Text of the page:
Justice Department sues Arizona over election law that requires proof of citizenship to vote federally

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People line up to vote at the Scottsdale Plaza shopping center in Arizona.

Photo: OLIVIER TOURON/AFP/Getty Images

The The United States Department of Justice wants to legally block a recently approved law in Arizona that requires proof of citizenship to vote in some federal elections.

The Justice Department announced it filed the lawsuit Tuesday. to stop legislation Republican Gov. Doug Ducey signed into law in March and is supposed to go into effect early next year.

Assistant Attorney General Kristen Clarke of the Justice Department’s Civil Rights Division said that Arizona law is a “textbook violation” of the National Registration Act which requires each state to establish voter registration procedures for federal elections.

“For nearly three decades, the National Voter Registration Act has helped move states in the right direction by eliminating unnecessary requirements that have historically made it difficult for eligible voters to access registration rolls,” Clarke said in a statement. press.

“Arizona has passed a law that rolls back progress by imposing illegal and unnecessary requirements that would block eligible voters from registration rolls for certain federal elections.

“The Justice Department will continue to use every tool available to protect the right to vote for all Americans and ensure their voices are heard.”

Arizona wants to require applicants to show documents proving they are citizens before they can vote in presidential elections or vote by mail in any federal election when applicants use uniform federal registration.

The Justice Department argued that the new law ignored a 2013 Supreme Court ruling that rejected an earlier attempt by Arizona from 2005 to impose a similar documentary proof of citizenship on residents who want to vote in federal elections.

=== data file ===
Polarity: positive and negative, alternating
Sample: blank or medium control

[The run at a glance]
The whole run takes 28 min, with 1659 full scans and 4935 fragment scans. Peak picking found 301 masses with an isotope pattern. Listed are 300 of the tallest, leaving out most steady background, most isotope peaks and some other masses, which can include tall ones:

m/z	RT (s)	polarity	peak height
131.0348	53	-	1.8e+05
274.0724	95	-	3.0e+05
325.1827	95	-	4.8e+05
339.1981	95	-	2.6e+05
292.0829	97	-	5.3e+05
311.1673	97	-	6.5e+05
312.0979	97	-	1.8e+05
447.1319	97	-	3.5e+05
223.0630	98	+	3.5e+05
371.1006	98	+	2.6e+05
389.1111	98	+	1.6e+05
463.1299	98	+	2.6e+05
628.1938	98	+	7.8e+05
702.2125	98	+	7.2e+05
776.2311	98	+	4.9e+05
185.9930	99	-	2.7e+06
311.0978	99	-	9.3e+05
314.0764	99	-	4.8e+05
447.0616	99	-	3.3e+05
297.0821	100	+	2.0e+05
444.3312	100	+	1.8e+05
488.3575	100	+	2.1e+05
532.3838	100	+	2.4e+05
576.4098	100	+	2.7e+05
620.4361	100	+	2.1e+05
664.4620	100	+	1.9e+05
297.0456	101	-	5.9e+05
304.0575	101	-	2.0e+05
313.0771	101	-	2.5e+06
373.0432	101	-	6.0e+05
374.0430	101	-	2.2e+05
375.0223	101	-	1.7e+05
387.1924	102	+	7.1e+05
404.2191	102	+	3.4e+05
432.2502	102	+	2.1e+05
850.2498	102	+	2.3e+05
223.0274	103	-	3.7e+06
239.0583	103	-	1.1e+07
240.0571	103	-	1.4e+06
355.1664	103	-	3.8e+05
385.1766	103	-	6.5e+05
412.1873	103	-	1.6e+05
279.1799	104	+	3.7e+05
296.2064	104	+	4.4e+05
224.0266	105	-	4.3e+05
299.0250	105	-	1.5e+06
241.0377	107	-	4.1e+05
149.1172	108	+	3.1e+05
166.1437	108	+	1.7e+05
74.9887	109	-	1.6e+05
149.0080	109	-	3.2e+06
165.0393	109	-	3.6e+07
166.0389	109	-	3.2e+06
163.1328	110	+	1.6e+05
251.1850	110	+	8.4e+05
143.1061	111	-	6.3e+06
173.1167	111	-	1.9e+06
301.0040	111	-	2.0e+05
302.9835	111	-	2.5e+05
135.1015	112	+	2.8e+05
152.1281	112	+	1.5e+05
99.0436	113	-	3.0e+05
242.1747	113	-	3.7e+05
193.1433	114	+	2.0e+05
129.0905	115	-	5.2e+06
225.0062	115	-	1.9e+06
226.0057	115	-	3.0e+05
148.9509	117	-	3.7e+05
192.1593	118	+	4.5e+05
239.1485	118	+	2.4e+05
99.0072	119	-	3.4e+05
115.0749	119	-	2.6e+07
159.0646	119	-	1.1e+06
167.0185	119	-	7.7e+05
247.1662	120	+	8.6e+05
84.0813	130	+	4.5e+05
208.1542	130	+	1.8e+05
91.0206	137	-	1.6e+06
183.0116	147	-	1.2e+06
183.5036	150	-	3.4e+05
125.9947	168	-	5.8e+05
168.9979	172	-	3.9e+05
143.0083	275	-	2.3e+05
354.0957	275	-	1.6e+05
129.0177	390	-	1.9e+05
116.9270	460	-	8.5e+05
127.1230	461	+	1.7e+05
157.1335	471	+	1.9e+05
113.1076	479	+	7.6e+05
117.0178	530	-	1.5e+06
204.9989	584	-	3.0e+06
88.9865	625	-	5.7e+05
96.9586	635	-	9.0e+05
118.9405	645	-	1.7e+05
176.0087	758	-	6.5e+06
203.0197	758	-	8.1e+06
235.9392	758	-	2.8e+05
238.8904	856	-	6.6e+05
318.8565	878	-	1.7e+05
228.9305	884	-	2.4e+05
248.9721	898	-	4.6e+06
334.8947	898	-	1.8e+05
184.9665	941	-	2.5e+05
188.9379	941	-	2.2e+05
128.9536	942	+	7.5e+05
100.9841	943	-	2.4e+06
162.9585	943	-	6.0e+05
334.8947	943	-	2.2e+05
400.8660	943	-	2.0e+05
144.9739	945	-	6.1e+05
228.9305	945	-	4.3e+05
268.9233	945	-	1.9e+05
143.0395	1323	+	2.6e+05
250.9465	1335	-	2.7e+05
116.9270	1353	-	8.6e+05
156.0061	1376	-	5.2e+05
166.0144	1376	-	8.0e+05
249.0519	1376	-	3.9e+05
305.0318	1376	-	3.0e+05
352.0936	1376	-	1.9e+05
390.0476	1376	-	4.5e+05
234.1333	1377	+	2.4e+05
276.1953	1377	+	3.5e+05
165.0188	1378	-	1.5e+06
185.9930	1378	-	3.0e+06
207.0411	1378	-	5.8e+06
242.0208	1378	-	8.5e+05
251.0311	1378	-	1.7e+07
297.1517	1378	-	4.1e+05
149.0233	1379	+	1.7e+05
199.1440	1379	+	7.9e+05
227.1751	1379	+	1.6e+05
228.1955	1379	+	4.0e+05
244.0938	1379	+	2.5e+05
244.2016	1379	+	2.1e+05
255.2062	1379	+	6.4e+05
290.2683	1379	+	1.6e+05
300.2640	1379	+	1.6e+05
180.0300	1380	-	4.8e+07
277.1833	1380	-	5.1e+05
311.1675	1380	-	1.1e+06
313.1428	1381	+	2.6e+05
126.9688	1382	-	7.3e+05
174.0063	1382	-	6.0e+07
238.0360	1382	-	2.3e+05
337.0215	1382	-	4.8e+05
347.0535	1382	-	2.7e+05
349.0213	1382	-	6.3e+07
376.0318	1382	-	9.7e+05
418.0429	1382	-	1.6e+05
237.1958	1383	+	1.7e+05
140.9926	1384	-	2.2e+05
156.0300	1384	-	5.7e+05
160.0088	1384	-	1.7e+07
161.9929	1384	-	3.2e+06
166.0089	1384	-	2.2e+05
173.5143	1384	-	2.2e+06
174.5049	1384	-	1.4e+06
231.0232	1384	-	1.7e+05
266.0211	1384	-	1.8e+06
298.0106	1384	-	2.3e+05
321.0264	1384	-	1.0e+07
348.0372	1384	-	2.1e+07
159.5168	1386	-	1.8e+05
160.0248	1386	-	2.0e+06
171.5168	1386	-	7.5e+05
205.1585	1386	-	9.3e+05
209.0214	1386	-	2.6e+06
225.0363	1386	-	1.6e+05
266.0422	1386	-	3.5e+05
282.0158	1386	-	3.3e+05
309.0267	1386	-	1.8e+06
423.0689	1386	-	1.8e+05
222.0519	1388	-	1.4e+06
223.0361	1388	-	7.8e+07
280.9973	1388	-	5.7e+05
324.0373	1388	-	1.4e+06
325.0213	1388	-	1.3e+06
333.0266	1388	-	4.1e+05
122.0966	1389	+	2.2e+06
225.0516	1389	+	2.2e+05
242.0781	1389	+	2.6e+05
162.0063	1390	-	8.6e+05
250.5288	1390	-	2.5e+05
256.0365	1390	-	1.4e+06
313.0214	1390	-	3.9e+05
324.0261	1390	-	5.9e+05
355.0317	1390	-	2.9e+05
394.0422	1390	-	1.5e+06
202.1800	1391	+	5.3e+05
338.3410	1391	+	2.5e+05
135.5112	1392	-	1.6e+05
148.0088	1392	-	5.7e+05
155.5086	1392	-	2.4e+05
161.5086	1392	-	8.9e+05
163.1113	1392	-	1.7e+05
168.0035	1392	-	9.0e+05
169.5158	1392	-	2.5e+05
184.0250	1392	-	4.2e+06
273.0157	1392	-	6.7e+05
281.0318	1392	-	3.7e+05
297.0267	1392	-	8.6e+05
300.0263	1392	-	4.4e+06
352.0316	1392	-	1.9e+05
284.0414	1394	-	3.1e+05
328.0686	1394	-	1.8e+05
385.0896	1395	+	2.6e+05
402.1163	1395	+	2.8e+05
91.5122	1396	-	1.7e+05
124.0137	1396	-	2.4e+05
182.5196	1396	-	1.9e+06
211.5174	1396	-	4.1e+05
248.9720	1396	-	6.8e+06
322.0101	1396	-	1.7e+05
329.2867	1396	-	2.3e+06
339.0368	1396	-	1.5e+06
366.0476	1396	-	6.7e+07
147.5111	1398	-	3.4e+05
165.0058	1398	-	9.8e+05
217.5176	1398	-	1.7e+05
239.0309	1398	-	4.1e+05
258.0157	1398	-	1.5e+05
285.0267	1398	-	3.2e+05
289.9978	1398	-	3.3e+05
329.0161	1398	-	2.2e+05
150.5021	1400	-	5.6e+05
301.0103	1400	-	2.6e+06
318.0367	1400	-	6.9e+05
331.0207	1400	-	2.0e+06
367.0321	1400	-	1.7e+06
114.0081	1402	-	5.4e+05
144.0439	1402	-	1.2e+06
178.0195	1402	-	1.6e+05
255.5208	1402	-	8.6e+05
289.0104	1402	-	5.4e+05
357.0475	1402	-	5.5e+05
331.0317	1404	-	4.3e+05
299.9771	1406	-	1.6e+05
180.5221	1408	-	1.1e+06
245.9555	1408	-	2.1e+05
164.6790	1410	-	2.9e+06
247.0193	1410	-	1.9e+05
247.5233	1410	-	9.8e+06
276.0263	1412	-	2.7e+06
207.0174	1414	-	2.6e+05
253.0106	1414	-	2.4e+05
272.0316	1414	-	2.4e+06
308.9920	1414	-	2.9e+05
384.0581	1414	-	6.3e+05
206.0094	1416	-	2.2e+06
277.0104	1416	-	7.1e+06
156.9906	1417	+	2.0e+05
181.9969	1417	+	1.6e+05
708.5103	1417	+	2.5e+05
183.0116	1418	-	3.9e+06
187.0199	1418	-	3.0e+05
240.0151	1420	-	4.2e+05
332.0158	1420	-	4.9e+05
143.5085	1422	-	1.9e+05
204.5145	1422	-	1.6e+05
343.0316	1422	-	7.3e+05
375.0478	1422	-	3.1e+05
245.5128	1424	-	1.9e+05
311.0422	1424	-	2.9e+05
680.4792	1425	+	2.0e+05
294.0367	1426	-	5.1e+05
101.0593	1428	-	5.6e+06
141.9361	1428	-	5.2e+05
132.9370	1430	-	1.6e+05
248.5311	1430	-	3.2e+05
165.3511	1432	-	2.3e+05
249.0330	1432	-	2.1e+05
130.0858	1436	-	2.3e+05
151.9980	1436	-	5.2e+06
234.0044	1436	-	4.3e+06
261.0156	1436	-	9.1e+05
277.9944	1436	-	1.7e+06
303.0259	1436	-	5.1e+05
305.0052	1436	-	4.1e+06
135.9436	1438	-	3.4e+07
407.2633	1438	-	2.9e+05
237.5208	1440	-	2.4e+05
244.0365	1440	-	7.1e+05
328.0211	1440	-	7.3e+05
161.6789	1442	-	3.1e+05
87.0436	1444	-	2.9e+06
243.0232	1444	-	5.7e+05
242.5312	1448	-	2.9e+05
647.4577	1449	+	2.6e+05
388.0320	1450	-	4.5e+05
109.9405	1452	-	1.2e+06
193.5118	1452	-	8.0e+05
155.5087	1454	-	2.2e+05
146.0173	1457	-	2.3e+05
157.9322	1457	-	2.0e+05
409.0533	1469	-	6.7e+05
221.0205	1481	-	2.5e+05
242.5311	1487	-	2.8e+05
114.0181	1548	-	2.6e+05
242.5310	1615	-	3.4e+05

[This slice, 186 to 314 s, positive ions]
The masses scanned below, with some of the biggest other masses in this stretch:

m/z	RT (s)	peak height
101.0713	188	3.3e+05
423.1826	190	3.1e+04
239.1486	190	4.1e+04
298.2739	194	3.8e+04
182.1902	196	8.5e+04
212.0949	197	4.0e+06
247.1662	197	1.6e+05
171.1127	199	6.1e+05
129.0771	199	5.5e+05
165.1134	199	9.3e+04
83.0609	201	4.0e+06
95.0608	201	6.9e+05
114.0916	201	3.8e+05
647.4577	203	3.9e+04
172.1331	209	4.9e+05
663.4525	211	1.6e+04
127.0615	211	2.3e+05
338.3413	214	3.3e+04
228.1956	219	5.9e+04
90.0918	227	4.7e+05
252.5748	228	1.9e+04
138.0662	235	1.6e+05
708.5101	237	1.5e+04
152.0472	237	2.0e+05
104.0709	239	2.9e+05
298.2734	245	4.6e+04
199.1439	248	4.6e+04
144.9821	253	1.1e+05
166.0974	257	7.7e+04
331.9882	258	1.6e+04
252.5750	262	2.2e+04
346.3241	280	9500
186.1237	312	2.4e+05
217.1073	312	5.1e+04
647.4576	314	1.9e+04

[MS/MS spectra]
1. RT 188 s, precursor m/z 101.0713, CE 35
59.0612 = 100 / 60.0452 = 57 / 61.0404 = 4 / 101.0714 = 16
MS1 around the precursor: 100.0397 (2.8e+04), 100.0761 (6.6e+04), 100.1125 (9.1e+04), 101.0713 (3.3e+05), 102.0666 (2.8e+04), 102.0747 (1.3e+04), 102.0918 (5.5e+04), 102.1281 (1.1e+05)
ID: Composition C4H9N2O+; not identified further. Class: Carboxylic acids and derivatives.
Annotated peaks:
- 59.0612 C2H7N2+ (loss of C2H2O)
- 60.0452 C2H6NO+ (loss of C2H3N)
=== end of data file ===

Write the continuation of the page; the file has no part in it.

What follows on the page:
The Justice Department also argued that the law violates the Civil Rights Act of 1964 because it forces election officials to reject voter registration forms that have minor errors.

Clarke sent a letter on June 27, uploaded by Fox News Digital, to Arizona Attorney General Mark Brnovich, threatening litigation but saying the Justice Department hopes to resolve the issue “amicably and avoid prolonged litigation.”

Assistant Attorney General Kristen Clarke of the Justice Department’s Civil Rights Division called the Arizona law a violation of the National Registration Act.

In a letter Brnovich sent to Clarke on July 1, obtained by Fox News, he called the newly passed law “common sense” and questioned whether the federal government is “attempting to undermine our sovereignty and destabilize our electoral infrastructure.”

In response to the lawsuit, Brnovich said the Justice Department wants to allow non-citizens to vote.

“In addition to free rooms and transportation for those who enter our country illegally, the Justice Department now wants to give them the opportunity to vote.”he told Fox News. Since the 2005 law was struck down, Arizona officials have not allowed voters who registered on the federal form to vote in state and local elections.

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